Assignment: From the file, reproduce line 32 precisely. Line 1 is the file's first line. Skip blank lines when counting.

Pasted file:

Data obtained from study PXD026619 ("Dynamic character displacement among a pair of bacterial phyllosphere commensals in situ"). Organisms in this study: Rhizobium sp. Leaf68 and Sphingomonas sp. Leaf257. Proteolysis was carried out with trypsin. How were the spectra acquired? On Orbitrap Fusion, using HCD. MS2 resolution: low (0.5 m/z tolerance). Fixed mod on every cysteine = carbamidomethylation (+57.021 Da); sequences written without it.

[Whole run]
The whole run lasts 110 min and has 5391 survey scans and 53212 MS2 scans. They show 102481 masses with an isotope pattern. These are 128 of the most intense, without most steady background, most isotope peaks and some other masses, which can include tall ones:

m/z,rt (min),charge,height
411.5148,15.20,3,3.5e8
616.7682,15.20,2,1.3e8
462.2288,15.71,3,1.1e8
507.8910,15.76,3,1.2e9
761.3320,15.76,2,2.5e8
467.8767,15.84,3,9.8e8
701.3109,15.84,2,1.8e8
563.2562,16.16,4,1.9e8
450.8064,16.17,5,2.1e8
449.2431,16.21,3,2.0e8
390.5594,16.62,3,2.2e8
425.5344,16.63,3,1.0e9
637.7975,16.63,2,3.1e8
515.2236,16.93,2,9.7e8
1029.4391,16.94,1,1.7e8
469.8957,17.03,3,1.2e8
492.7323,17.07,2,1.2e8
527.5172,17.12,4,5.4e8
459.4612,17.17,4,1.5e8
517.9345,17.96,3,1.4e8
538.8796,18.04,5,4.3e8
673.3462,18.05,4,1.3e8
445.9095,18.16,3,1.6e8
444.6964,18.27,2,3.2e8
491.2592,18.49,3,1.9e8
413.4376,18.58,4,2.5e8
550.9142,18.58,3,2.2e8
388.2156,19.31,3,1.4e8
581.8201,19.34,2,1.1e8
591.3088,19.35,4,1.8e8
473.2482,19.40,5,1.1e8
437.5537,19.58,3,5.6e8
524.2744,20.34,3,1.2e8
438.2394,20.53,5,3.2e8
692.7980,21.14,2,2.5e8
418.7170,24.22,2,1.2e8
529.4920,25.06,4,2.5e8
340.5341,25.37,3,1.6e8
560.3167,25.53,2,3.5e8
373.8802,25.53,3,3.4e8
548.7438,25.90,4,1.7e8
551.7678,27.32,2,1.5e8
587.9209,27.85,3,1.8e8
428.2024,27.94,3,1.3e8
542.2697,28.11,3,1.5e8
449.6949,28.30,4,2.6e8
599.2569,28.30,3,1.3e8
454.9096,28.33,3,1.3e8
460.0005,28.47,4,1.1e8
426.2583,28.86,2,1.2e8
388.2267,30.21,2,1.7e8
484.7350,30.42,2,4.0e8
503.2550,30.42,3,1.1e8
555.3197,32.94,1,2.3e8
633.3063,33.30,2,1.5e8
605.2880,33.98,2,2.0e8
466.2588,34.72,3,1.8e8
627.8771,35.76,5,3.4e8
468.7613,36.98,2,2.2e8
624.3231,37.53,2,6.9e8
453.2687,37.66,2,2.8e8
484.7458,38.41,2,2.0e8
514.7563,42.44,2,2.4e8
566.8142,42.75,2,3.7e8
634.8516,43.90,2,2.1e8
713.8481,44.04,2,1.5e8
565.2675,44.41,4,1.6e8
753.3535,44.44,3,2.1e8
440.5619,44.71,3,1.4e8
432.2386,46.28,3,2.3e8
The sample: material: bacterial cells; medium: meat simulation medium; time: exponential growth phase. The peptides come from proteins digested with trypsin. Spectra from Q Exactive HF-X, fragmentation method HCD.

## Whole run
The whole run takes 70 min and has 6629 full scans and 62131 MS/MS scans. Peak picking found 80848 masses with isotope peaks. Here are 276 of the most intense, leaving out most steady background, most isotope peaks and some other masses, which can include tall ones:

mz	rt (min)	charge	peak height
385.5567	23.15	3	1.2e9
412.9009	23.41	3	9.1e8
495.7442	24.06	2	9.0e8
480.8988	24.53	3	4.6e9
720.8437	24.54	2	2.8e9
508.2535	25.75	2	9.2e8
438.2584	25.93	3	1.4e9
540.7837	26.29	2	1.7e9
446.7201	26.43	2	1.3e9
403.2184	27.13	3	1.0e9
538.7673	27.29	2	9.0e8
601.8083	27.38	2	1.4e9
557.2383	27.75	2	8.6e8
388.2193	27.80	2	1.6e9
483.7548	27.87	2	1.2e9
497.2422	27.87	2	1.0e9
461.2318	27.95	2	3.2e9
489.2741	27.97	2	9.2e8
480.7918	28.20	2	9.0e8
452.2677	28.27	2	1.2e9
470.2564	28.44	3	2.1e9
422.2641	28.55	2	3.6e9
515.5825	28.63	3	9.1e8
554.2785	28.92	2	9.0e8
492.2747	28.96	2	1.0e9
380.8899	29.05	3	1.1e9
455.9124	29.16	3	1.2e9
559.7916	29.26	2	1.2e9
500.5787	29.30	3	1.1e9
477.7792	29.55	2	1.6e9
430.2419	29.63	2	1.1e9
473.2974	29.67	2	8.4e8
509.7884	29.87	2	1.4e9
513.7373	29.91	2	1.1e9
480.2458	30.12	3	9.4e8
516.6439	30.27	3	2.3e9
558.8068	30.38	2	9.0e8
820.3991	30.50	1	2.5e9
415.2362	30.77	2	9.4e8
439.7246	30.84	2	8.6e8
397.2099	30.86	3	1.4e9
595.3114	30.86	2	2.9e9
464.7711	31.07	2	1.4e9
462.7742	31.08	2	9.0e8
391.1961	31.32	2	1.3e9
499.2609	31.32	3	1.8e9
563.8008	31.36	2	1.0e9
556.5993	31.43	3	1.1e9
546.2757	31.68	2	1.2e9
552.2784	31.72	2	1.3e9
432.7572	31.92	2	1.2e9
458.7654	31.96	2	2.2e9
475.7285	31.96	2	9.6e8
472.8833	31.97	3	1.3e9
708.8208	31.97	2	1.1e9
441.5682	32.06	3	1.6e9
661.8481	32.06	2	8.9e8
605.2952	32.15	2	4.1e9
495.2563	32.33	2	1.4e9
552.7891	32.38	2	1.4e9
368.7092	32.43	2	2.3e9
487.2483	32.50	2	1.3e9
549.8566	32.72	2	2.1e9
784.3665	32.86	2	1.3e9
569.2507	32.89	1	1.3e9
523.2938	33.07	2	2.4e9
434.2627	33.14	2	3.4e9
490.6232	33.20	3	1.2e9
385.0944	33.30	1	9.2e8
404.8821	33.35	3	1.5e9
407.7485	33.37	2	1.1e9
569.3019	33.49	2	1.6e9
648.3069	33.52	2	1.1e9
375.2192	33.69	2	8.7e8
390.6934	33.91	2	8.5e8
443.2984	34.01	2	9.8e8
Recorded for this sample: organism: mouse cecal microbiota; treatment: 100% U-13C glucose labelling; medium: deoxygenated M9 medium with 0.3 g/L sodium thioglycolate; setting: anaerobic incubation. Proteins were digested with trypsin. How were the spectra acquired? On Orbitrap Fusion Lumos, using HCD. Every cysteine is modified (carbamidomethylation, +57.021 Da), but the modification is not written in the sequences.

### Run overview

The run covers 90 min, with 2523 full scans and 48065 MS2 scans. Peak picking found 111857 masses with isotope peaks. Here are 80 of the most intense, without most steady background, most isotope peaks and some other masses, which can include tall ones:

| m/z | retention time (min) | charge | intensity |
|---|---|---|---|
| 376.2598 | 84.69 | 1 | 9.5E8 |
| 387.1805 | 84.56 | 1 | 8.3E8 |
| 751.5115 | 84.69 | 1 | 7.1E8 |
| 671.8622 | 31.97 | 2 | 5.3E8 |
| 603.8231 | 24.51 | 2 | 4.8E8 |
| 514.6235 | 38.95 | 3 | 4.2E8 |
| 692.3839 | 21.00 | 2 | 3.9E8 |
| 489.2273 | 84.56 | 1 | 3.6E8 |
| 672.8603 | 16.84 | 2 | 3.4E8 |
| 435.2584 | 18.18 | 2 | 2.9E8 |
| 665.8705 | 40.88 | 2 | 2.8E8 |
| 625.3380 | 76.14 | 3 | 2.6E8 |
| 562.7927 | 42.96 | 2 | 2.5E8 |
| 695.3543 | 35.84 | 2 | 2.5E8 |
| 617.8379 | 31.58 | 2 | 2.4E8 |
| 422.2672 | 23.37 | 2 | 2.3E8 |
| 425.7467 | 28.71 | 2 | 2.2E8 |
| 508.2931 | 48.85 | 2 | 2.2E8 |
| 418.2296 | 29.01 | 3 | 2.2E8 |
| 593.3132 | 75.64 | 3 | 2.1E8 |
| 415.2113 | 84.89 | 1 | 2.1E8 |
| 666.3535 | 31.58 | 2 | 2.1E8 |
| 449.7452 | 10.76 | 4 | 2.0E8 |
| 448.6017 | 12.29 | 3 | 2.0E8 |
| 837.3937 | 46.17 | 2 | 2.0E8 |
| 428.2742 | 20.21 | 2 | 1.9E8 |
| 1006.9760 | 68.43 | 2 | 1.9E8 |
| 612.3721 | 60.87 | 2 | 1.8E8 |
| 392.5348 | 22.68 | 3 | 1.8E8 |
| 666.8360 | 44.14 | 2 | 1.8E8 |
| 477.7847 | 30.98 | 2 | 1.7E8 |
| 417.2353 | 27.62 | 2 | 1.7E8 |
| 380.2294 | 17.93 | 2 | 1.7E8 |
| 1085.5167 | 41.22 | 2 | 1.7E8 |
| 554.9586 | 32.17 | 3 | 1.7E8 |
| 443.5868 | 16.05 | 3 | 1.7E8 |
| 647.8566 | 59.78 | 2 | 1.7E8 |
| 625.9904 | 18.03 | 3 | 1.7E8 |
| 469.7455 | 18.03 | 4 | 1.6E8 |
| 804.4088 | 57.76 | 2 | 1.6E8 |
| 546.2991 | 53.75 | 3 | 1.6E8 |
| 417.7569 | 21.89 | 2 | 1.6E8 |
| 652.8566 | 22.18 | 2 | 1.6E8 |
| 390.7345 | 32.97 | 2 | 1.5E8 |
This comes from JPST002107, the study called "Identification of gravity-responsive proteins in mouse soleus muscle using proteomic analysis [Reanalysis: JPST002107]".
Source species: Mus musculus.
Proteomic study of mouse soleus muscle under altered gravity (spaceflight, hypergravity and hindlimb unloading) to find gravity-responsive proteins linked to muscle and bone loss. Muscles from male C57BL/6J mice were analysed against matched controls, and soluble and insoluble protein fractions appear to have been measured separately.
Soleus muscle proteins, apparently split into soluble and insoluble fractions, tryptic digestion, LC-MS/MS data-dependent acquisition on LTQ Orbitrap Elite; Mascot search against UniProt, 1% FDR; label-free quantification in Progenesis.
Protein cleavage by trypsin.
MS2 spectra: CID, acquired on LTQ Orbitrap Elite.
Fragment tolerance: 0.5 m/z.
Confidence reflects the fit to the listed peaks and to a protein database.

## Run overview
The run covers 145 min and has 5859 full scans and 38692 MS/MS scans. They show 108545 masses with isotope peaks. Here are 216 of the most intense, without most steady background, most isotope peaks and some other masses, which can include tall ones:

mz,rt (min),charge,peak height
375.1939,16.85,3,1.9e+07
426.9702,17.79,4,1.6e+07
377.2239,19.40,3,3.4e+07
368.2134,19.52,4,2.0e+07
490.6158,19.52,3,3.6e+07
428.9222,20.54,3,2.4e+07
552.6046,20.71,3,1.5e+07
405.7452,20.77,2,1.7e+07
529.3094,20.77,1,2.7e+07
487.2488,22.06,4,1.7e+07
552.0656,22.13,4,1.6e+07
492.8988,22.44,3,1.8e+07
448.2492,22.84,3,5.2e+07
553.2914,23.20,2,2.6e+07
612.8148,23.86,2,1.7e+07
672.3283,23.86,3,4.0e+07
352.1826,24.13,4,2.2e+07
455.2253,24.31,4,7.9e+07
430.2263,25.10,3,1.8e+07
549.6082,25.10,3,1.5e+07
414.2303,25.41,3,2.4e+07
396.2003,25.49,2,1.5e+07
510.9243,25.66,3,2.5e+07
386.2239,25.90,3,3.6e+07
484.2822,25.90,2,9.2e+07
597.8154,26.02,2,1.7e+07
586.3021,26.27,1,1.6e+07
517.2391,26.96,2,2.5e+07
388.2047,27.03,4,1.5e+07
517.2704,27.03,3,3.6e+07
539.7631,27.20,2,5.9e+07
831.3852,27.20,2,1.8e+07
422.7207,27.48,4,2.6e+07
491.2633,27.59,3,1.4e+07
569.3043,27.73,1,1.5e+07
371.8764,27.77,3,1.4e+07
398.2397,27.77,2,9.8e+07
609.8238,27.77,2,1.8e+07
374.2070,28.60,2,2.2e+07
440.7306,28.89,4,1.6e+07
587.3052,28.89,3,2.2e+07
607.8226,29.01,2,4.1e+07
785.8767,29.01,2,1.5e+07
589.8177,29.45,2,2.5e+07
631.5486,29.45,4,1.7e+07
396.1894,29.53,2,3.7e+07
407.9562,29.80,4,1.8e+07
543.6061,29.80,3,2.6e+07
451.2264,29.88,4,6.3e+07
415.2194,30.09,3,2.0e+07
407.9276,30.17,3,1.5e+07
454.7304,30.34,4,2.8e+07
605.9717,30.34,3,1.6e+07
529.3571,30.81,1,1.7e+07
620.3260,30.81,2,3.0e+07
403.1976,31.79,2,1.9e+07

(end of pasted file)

388.2156,19.31,3,1.4e8